It is often said accounting is the language of business. I have been recently putting this to a small test, to see how accounting works across different (spoken) languages and countries. My rather unsophisticated test stems from an experience in 2016 in Italy. While in the Abruzzo region, I came across a church in a mountain village. On it’s notice board were the parish accounts. I do not speak Italian, but my knowledge of the general format and layout of financial statements. combined some common sense, allowed me to understand the accounts quite well.
For my “test”, which I am using for a class I teach as a way to summarise various financial statement formats, I have collected the financial statements of several types/size of company and in several languages – English, Spanish, German and Irish. While I do speak some German and Spanish, my Irish is terrible (sad as an Irish person perhaps). Looking across the various financial statements in these languages – even though different rule and laws may apply – there is a typical structure which implies even a non-speaker can understand the basics. This of course stems from the fact that the double entry system underlies the financial statements, regardless of which language is used in their construction. The look and layout of the financial statements is also a good visual clue as to which statement it is – the balance sheet for example is easy to locate, given its two totals being equal.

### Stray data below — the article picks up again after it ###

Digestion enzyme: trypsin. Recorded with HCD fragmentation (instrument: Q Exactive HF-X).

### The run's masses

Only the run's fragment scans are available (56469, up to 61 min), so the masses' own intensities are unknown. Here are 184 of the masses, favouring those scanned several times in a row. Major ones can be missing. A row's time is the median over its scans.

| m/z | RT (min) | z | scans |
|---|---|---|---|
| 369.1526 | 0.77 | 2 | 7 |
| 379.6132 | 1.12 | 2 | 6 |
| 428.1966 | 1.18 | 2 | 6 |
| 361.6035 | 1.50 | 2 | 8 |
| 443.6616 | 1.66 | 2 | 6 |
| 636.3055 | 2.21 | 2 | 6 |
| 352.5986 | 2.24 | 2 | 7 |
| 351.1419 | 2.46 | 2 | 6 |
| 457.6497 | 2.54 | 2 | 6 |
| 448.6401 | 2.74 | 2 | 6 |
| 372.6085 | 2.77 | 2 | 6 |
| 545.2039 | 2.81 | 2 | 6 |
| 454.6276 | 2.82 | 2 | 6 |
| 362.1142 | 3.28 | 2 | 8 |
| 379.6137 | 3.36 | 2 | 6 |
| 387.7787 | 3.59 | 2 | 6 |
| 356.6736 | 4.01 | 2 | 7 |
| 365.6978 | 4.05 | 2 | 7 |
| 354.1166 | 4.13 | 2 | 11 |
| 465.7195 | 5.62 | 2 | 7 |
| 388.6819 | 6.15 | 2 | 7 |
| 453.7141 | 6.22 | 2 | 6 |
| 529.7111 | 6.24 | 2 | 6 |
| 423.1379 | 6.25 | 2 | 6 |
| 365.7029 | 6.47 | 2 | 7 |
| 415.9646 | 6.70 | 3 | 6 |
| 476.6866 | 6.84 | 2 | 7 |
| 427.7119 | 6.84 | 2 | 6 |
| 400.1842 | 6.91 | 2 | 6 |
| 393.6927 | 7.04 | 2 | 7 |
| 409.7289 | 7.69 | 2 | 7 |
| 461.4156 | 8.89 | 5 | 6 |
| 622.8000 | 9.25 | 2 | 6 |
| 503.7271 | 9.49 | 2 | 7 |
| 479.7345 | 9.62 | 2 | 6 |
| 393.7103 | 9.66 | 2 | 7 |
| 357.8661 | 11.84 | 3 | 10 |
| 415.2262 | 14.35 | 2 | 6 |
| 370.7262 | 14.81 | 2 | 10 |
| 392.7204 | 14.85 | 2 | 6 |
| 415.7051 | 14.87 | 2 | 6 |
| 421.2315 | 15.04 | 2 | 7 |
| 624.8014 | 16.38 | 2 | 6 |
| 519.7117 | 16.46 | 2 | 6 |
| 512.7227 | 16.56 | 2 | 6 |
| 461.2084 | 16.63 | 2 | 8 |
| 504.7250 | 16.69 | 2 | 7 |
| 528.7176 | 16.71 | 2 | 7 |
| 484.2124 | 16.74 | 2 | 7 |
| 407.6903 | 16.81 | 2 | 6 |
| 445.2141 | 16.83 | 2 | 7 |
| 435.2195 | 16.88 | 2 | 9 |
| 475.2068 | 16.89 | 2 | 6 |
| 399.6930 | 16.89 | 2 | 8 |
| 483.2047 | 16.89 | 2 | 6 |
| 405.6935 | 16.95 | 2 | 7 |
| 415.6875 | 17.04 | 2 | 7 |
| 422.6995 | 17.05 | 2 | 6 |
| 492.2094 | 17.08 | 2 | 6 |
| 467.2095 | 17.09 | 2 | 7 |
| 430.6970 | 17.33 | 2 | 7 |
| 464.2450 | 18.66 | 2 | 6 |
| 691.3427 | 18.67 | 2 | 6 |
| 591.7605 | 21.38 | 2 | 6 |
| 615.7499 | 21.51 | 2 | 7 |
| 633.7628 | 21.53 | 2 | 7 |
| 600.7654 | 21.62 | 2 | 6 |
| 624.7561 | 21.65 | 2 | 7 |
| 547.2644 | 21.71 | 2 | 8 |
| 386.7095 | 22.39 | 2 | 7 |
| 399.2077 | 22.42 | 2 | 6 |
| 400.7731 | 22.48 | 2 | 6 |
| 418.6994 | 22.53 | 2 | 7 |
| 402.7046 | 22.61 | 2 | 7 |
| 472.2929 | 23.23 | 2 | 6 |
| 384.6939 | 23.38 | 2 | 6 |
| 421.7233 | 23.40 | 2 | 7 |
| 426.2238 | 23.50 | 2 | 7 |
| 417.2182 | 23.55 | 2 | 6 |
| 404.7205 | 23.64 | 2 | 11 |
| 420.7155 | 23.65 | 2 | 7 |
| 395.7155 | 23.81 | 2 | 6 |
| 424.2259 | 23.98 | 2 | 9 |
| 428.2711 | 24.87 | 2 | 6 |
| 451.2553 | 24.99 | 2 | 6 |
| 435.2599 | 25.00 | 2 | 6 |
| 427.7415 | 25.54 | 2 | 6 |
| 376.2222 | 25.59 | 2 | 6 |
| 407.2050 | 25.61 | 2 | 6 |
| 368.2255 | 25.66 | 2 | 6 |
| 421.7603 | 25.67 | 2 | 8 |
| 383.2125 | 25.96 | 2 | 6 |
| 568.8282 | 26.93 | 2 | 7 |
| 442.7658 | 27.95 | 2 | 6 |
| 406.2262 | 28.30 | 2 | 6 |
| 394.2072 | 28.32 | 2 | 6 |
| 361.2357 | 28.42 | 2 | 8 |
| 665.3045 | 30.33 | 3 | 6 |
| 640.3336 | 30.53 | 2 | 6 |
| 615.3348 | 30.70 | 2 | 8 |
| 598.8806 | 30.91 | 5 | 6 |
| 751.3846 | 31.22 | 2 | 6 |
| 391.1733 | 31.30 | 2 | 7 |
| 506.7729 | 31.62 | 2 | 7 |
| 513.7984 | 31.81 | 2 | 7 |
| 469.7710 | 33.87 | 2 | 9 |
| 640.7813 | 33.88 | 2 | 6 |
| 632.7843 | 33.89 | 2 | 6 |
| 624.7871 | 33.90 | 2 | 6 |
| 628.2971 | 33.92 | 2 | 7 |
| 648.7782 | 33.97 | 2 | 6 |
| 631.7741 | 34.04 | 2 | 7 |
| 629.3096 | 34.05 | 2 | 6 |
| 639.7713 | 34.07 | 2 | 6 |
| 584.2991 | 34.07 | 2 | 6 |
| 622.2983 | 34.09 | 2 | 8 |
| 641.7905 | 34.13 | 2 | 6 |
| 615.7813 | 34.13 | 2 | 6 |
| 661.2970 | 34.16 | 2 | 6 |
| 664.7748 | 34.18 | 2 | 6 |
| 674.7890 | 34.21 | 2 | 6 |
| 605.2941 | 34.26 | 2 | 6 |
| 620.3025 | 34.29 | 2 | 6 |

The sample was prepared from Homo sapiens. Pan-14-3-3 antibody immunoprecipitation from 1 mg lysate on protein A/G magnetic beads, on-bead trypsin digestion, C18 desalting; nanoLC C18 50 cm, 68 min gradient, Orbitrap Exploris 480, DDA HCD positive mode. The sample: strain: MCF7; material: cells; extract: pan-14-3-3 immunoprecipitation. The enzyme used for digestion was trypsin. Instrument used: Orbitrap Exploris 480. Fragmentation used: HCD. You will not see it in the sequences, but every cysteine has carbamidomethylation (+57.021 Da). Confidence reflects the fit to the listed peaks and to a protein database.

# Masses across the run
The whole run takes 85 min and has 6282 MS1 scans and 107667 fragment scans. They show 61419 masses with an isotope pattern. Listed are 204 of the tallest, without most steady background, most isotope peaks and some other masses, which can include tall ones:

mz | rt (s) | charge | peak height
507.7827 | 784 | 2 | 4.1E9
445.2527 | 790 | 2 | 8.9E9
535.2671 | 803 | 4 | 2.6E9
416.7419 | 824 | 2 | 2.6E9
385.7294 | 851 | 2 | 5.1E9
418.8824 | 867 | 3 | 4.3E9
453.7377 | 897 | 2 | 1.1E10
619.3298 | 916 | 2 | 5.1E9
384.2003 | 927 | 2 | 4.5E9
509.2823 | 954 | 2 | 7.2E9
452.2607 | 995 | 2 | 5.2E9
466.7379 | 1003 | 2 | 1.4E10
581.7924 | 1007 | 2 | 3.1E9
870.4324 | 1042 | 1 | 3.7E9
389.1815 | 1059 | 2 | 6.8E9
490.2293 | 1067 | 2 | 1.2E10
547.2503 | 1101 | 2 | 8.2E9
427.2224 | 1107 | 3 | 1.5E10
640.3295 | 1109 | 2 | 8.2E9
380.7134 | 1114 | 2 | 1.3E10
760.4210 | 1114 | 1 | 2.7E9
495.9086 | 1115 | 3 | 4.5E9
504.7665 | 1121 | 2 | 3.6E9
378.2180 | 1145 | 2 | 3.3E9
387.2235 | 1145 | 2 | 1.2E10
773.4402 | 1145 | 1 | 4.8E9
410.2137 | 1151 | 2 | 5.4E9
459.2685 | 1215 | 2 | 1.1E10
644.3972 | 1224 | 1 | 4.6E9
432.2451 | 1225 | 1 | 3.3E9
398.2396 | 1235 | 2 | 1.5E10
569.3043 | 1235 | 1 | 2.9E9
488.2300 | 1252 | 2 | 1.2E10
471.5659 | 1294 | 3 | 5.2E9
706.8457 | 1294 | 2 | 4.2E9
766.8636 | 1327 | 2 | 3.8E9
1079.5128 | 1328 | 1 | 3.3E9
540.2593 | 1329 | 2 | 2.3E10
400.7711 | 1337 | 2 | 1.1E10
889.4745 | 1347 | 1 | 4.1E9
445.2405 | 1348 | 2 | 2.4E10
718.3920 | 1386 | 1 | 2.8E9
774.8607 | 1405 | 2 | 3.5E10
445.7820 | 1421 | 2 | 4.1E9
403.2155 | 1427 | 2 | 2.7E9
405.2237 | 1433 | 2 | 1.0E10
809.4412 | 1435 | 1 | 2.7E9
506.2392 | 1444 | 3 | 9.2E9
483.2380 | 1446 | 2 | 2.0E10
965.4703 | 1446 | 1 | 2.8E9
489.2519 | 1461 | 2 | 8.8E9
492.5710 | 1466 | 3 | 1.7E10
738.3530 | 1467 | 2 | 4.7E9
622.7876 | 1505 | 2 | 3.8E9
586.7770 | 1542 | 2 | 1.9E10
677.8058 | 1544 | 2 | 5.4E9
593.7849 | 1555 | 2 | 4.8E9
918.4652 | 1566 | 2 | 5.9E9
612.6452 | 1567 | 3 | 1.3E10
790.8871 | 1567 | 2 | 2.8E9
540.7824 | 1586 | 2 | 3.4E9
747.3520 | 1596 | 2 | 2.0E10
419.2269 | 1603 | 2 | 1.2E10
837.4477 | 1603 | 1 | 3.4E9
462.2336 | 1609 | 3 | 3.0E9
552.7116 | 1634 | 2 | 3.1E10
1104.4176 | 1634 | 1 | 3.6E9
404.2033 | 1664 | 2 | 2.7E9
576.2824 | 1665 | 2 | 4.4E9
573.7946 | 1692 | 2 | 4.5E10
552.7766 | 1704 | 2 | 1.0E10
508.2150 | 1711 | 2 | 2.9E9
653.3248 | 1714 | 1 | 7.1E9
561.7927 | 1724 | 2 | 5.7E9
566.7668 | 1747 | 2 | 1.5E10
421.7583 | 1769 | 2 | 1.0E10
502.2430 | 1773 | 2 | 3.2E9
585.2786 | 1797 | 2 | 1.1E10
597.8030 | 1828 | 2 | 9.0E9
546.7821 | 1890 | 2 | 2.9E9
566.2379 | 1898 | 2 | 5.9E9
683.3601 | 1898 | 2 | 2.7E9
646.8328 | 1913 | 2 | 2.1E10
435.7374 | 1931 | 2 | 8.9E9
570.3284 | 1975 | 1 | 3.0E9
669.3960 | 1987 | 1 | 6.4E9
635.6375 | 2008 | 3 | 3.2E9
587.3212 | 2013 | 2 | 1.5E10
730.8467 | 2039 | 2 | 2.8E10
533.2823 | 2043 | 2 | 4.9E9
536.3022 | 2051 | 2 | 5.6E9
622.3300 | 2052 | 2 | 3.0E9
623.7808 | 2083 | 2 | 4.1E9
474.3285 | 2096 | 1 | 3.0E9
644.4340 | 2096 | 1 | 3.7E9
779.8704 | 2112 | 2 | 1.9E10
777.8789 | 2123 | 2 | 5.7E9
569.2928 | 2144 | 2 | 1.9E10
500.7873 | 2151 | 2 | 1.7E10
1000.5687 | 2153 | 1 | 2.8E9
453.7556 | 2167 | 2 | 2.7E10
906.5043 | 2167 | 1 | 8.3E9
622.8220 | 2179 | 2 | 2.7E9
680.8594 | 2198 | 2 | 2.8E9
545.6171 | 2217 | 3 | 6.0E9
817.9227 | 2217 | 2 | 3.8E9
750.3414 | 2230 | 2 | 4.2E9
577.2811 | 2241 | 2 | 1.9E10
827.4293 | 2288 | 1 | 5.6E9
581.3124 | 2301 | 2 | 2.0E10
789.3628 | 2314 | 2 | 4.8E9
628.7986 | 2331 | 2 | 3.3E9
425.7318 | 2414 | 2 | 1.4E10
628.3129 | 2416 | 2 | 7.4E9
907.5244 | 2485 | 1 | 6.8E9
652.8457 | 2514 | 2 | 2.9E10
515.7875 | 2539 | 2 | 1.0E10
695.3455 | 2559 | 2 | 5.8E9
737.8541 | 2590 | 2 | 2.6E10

In summary, while I am a bit embarrassed to say my Irish is terrible, I was able to understand a balance sheet in Irish – and of course in Spanish and German too. Thus, the results of my “test” – I speak accounting better than Irish!
If you are a native English speaker like me, then to some extent you’re probably like me and not all that great at foreign languages. I do speak pretty good German, but that’s it. I’d bet many of you reading this you are not native English speakers probably speak 2 or 3 languages quite well. So how important is it for accountants to speak a foreign language?
Some of you might say accountants already speak a foreign language – debit, credit, journal and so on. However, remember that accounting is a social practice. We need to talk to people and if we can speak in their native language, that will improve our ability to get things across. A second (or third) language for an accountant is probably a must if you work in a multi-national. To quote a recent piece from CPA Ireland’s newsletter (Dec 21st, 2012)
” The August Morgan McKinley Employment Monitor highlighted that employers are looking for part qualified and qualified accountants with a second European language, so knowing a language such as French, German or Spanish could increase your employability dramatically. The most recent report for October showed that the majority of hiring continues to be among multilingual professionals in the accountancy sector”
So why not learn or perfect that second language. Do a business specific course if you already know the language. As an accountant, you might be surprised by much you already know. For example, I was teaching in Spain last year and while flicking through a local newspaper I came across this term:
Beneficios antes de intereses, impuestos, depreciaciones y amortizaciones
It didn’t take me very long to figure out this was EBITDA. I speak no Spanish by the way. Don’t you just love the word “impuestos” – it really capture how tax is”imposed” on us. Have a read of the article in Scientifc American below – apparently we are even sharper with our reasoning in foreign languages.